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Why Supercomputing Centers Are Installing On-Site Quantum Computers

Q&A with QuEra’s Yuval Boger

Berenice Baker, Editor, Enter Quantum

May 16, 2024

4 Min Read
QuEra’s chief marketing officer Yuval Boger

In April, QuEra Computing was awarded a $41 million contract by Japan’s National Institute of Advanced Industrial Science and Technology (AIST) to deliver a neutral-atom quantum computer.

The computer is being installed on-premises alongside the Nvidia-powered ABCI-Q supercomputer by 2025 as part of Japan’s national initiative to advance its quantum computing capabilities.

In this Q&A, QuEra’s chief marketing officer Yuval Boger discusses the growth in supercomputing centers installing quantum computers for hybrid operations and what this means for the future of AI.

Enter Quantum: AIST is installing a QuEra quantum computer on-site alongside its  ABCQ-I supercomputer. What is the significance of having it in the same location rather than accessing quantum processing power via the cloud?  

Yuval Boger: I think if you had spoken with me two or three years ago about on-premise quantum computers I would have asked what have you been smoking? That's no longer the case.

People want to buy quantum machines on their premises for several reasons. One is control over who's using it and how jobs are prioritized.

I was speaking with a pharma company recently and said quantum computers are not that useful yet, why do you need them on-prem? They said we've been burned by the GPU craze, you know, we can never get enough GPUs on the cloud and if something is mission-critical, we need some capacity.

Related:Supercomputer Centers to Incorporate Nvidia Quantum Computing Platform

Similarly, BMW published a paper a few months ago that involved running algorithms using our machine that's on AWS’s Braket cloud computing service. I think it was five jobs of 10 hours each, so if you were in the queue, you would have to wait. Those examples speak to control.

The second issue is data residency. Whether it's European GDPR or sensitive information, if it's going to the cloud where exactly is it?

The third thing that people care about is latency, especially when they carry out hybrid quantum-classical jobs. If you have to go from one side of the world to the other, that adds up to the cycle time.

The fourth factor is prestige. National quantum programs such as the U.K.’s program, for instance, say no way are we having the computer in Boston, you’ve got to have it in the U.K. When you have a computer on-site, that attracts researchers and grant funding.

National programs aren’t just buying a computer, they’re growing a quantum program and the germination of a local ecosystem. Sometimes they want to put up a quantum accelerator so that startup companies go and are there and to jumpstart the startup economy.

Related:Quantum-Hybrid Supercomputer Platform Funded for Japan

One of the key goals of Japan's national quantum program is to use quantum to supercharge AI. What does quantum bring to AI that just throwing more GPUS at it doesn’t?

Several quantum algorithms in machine learning seem to perform at least as well or maybe better than classical algorithms. One thing that has always been the case with quantum computers is that you need to think about programming them differently than classical computers.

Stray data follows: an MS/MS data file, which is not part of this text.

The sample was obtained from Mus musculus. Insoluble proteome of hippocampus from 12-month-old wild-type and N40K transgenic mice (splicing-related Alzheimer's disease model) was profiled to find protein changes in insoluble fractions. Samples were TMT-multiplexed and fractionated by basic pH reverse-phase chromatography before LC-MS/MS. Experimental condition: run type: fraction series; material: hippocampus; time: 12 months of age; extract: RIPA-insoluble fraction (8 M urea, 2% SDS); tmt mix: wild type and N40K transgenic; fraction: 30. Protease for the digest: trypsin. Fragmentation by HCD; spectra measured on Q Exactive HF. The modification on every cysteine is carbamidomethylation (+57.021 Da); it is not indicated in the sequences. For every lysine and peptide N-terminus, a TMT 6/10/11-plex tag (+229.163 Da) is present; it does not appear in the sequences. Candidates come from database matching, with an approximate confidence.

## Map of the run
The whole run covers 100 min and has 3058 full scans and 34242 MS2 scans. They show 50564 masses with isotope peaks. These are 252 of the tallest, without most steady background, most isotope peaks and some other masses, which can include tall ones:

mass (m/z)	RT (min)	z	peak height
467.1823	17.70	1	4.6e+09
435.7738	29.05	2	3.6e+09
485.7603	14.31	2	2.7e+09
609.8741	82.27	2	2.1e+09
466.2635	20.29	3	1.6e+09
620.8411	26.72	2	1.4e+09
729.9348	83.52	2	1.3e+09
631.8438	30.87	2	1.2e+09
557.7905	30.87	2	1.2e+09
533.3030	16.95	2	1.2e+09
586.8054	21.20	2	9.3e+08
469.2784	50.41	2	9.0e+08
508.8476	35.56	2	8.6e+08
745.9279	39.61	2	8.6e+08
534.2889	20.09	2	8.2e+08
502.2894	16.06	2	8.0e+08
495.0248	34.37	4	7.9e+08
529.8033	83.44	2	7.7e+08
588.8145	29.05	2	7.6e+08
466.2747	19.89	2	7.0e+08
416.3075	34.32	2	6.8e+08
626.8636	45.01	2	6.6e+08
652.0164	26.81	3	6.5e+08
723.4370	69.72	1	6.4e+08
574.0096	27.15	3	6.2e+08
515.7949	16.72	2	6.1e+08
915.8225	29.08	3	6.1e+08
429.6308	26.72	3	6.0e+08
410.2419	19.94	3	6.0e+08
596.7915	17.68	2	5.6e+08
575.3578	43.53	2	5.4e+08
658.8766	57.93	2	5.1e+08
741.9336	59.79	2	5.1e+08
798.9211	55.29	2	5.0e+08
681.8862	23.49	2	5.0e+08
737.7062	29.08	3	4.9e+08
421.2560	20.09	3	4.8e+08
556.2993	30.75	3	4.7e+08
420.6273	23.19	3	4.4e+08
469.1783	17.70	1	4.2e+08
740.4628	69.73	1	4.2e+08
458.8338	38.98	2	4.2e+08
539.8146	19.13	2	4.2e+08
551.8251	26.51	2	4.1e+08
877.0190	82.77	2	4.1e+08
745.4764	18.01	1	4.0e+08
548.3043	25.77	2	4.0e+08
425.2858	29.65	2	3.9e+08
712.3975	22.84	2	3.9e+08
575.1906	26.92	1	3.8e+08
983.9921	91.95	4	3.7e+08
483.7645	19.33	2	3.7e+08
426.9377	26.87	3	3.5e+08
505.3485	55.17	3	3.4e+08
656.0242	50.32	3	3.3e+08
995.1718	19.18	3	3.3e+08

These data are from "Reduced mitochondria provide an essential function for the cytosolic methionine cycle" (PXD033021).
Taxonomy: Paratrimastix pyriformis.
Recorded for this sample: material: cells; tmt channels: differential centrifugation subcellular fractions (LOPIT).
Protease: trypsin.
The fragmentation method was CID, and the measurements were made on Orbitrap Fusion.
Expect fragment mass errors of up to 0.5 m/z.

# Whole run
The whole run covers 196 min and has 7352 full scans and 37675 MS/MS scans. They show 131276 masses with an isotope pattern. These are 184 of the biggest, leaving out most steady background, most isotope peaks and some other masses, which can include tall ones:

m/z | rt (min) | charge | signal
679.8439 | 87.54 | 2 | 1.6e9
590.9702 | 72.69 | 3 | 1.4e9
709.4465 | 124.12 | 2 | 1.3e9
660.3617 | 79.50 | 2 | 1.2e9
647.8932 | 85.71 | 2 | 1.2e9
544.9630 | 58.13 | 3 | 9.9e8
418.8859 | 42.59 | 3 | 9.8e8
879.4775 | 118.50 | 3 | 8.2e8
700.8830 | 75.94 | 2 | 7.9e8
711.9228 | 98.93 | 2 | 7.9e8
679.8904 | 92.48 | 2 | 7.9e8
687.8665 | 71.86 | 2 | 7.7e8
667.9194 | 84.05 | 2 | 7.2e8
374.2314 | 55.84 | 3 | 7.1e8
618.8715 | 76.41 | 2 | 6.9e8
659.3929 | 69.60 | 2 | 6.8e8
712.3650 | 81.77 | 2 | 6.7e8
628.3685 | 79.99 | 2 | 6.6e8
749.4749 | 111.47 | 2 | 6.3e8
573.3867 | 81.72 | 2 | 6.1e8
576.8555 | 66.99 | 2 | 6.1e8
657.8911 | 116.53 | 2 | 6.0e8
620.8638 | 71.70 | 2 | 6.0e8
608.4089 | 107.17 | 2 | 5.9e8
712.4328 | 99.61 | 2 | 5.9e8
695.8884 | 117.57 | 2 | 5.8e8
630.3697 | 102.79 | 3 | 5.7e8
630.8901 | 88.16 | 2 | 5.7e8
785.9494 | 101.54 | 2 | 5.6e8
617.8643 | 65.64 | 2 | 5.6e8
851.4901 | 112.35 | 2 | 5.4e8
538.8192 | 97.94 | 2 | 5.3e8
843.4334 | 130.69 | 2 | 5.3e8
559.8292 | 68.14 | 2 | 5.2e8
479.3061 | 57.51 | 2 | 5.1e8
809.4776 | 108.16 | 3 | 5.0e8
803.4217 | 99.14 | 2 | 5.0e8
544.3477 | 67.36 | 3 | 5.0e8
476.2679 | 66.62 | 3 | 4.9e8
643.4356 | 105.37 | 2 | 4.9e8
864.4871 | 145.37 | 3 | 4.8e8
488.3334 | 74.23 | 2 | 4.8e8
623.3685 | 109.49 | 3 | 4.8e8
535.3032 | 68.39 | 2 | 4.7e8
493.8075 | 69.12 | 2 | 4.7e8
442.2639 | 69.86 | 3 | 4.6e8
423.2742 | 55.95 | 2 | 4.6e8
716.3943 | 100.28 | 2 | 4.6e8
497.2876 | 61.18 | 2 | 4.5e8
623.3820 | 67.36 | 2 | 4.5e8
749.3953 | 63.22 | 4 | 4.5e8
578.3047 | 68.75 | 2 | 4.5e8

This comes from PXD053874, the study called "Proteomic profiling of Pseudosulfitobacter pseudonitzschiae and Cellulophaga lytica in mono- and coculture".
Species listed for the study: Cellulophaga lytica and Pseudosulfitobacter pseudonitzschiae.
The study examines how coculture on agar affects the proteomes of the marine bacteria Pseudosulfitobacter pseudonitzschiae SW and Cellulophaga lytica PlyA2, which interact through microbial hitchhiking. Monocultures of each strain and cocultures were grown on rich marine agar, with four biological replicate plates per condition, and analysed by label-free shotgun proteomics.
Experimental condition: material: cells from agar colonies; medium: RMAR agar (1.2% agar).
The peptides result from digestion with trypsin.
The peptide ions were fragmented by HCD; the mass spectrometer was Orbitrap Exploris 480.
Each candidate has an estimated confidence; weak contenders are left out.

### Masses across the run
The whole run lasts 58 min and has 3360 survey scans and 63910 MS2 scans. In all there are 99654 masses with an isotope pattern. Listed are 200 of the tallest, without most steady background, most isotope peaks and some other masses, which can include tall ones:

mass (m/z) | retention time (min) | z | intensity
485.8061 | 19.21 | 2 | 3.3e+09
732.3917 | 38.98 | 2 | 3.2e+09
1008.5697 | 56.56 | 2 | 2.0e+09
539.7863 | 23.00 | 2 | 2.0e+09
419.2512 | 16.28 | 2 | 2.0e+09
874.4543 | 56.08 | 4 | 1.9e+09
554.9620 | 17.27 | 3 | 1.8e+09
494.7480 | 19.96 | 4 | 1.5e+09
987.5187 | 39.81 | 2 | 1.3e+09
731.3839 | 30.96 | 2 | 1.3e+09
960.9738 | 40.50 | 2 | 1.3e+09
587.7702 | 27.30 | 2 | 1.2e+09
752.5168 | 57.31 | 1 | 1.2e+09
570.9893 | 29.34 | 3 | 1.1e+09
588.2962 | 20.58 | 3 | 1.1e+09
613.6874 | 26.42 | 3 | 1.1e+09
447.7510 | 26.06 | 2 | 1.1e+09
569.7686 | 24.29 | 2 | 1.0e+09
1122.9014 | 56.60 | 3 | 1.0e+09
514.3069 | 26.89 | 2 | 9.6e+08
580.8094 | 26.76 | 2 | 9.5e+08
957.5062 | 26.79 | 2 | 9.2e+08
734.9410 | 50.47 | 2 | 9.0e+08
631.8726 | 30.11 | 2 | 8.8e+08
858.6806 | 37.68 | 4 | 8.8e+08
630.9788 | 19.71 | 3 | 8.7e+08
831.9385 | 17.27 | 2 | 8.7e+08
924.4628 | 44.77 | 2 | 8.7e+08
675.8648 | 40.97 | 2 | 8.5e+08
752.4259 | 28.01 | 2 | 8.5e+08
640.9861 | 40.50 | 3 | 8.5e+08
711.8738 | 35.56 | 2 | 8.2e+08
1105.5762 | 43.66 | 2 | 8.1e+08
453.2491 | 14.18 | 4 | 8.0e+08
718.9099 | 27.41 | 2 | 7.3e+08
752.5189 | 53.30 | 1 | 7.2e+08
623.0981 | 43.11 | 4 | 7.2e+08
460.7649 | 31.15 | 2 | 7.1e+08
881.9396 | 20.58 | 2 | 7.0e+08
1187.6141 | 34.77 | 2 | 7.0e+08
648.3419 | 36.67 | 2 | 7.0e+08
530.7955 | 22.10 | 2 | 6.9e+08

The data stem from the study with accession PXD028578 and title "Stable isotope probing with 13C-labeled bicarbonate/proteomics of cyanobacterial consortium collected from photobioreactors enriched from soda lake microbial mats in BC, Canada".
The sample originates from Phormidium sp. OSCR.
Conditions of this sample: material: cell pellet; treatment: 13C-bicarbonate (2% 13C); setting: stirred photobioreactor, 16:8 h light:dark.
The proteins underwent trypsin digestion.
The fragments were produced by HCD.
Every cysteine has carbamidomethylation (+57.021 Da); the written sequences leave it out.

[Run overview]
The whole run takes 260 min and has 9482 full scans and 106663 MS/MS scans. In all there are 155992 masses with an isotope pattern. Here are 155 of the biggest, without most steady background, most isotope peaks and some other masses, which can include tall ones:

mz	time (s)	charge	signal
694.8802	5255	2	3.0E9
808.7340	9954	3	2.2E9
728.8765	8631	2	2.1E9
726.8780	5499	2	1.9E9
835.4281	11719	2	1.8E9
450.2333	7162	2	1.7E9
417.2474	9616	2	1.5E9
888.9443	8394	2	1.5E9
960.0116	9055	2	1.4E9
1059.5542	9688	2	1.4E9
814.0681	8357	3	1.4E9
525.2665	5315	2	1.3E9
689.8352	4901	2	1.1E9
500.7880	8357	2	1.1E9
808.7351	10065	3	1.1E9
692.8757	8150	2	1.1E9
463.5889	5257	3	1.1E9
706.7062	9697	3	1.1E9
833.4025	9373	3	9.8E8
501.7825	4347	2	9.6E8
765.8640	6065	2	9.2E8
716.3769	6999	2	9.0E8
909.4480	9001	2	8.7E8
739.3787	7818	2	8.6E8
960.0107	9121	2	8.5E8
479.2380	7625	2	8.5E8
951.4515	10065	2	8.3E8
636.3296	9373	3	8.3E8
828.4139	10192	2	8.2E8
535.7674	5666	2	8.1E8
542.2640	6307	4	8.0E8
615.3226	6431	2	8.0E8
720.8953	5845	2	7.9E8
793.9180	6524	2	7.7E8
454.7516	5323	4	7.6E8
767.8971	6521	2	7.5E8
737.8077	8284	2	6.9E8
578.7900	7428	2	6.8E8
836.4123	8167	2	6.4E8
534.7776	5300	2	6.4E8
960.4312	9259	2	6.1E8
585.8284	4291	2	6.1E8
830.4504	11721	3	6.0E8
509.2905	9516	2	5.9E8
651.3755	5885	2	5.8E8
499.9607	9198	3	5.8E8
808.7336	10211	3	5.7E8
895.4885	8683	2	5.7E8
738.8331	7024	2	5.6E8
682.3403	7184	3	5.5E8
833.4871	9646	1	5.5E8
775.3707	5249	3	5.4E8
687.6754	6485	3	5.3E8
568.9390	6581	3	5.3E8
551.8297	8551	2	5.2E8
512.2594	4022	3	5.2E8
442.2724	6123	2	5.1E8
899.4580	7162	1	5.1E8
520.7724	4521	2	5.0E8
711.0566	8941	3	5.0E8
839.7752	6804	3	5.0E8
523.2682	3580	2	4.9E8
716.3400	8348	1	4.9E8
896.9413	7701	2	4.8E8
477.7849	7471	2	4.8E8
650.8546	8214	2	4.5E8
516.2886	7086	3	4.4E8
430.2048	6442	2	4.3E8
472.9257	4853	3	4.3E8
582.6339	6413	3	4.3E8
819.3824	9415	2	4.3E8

Some of the work that we're doing at QuEra for instance, there's an algorithm called quantum reservoir computing. We're running algorithms with more than 100 qubits that can’t always be simulated on a classical computer and we're getting some fantastic results.

Part is just exploration. How would you know whether you can fly transatlantic if you don’t have a plane to try it with?

What differences has QuEra observed between the different national quantum programs?

The main difference between them is the grade of nationalism. The German program only uses German manufacturers and if you want to be considered you have set up an office in Germany and it may be worth it as these are large contracts.

The French program has invested 500 million euros over 10 years. It feels to me almost like a central planning economy with five companies using superconducting, photonic and trapped ion technologies to make sure all options are covered. Well, we'll see if it works better than the other central planning economies we've seen in history.

The UK program is I think more forward-thinking, striking the balance between those approaches. UK quantum technology is fantastic, but there's innovation from other parts of the world, too.

The aim is to germinate and strengthen the U.K. ecosystem so the program requires that at least 50% of the innovation happens in the U.K. If you just need to buy a laser and it's an off-the-shelf laser, you can buy it from anywhere you want.

But if you're developing algorithms or a new type of camera, they want it done in the U.K. and that encourages companies like QuEra to find U.K. partners and split the innovation. In our case our partner was Riverlane.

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About the Author(s)

Berenice Baker

Editor, Enter Quantum

Berenice is the editor of Enter Quantum, the companion website and exclusive content outlet for The Quantum Computing Summit. Enter Quantum informs quantum computing decision-makers and solutions creators with timely information, business applications and best practice to enable them to adopt the most effective quantum computing solution for their businesses. Berenice has a background in IT and 16 years’ experience as a technology journalist.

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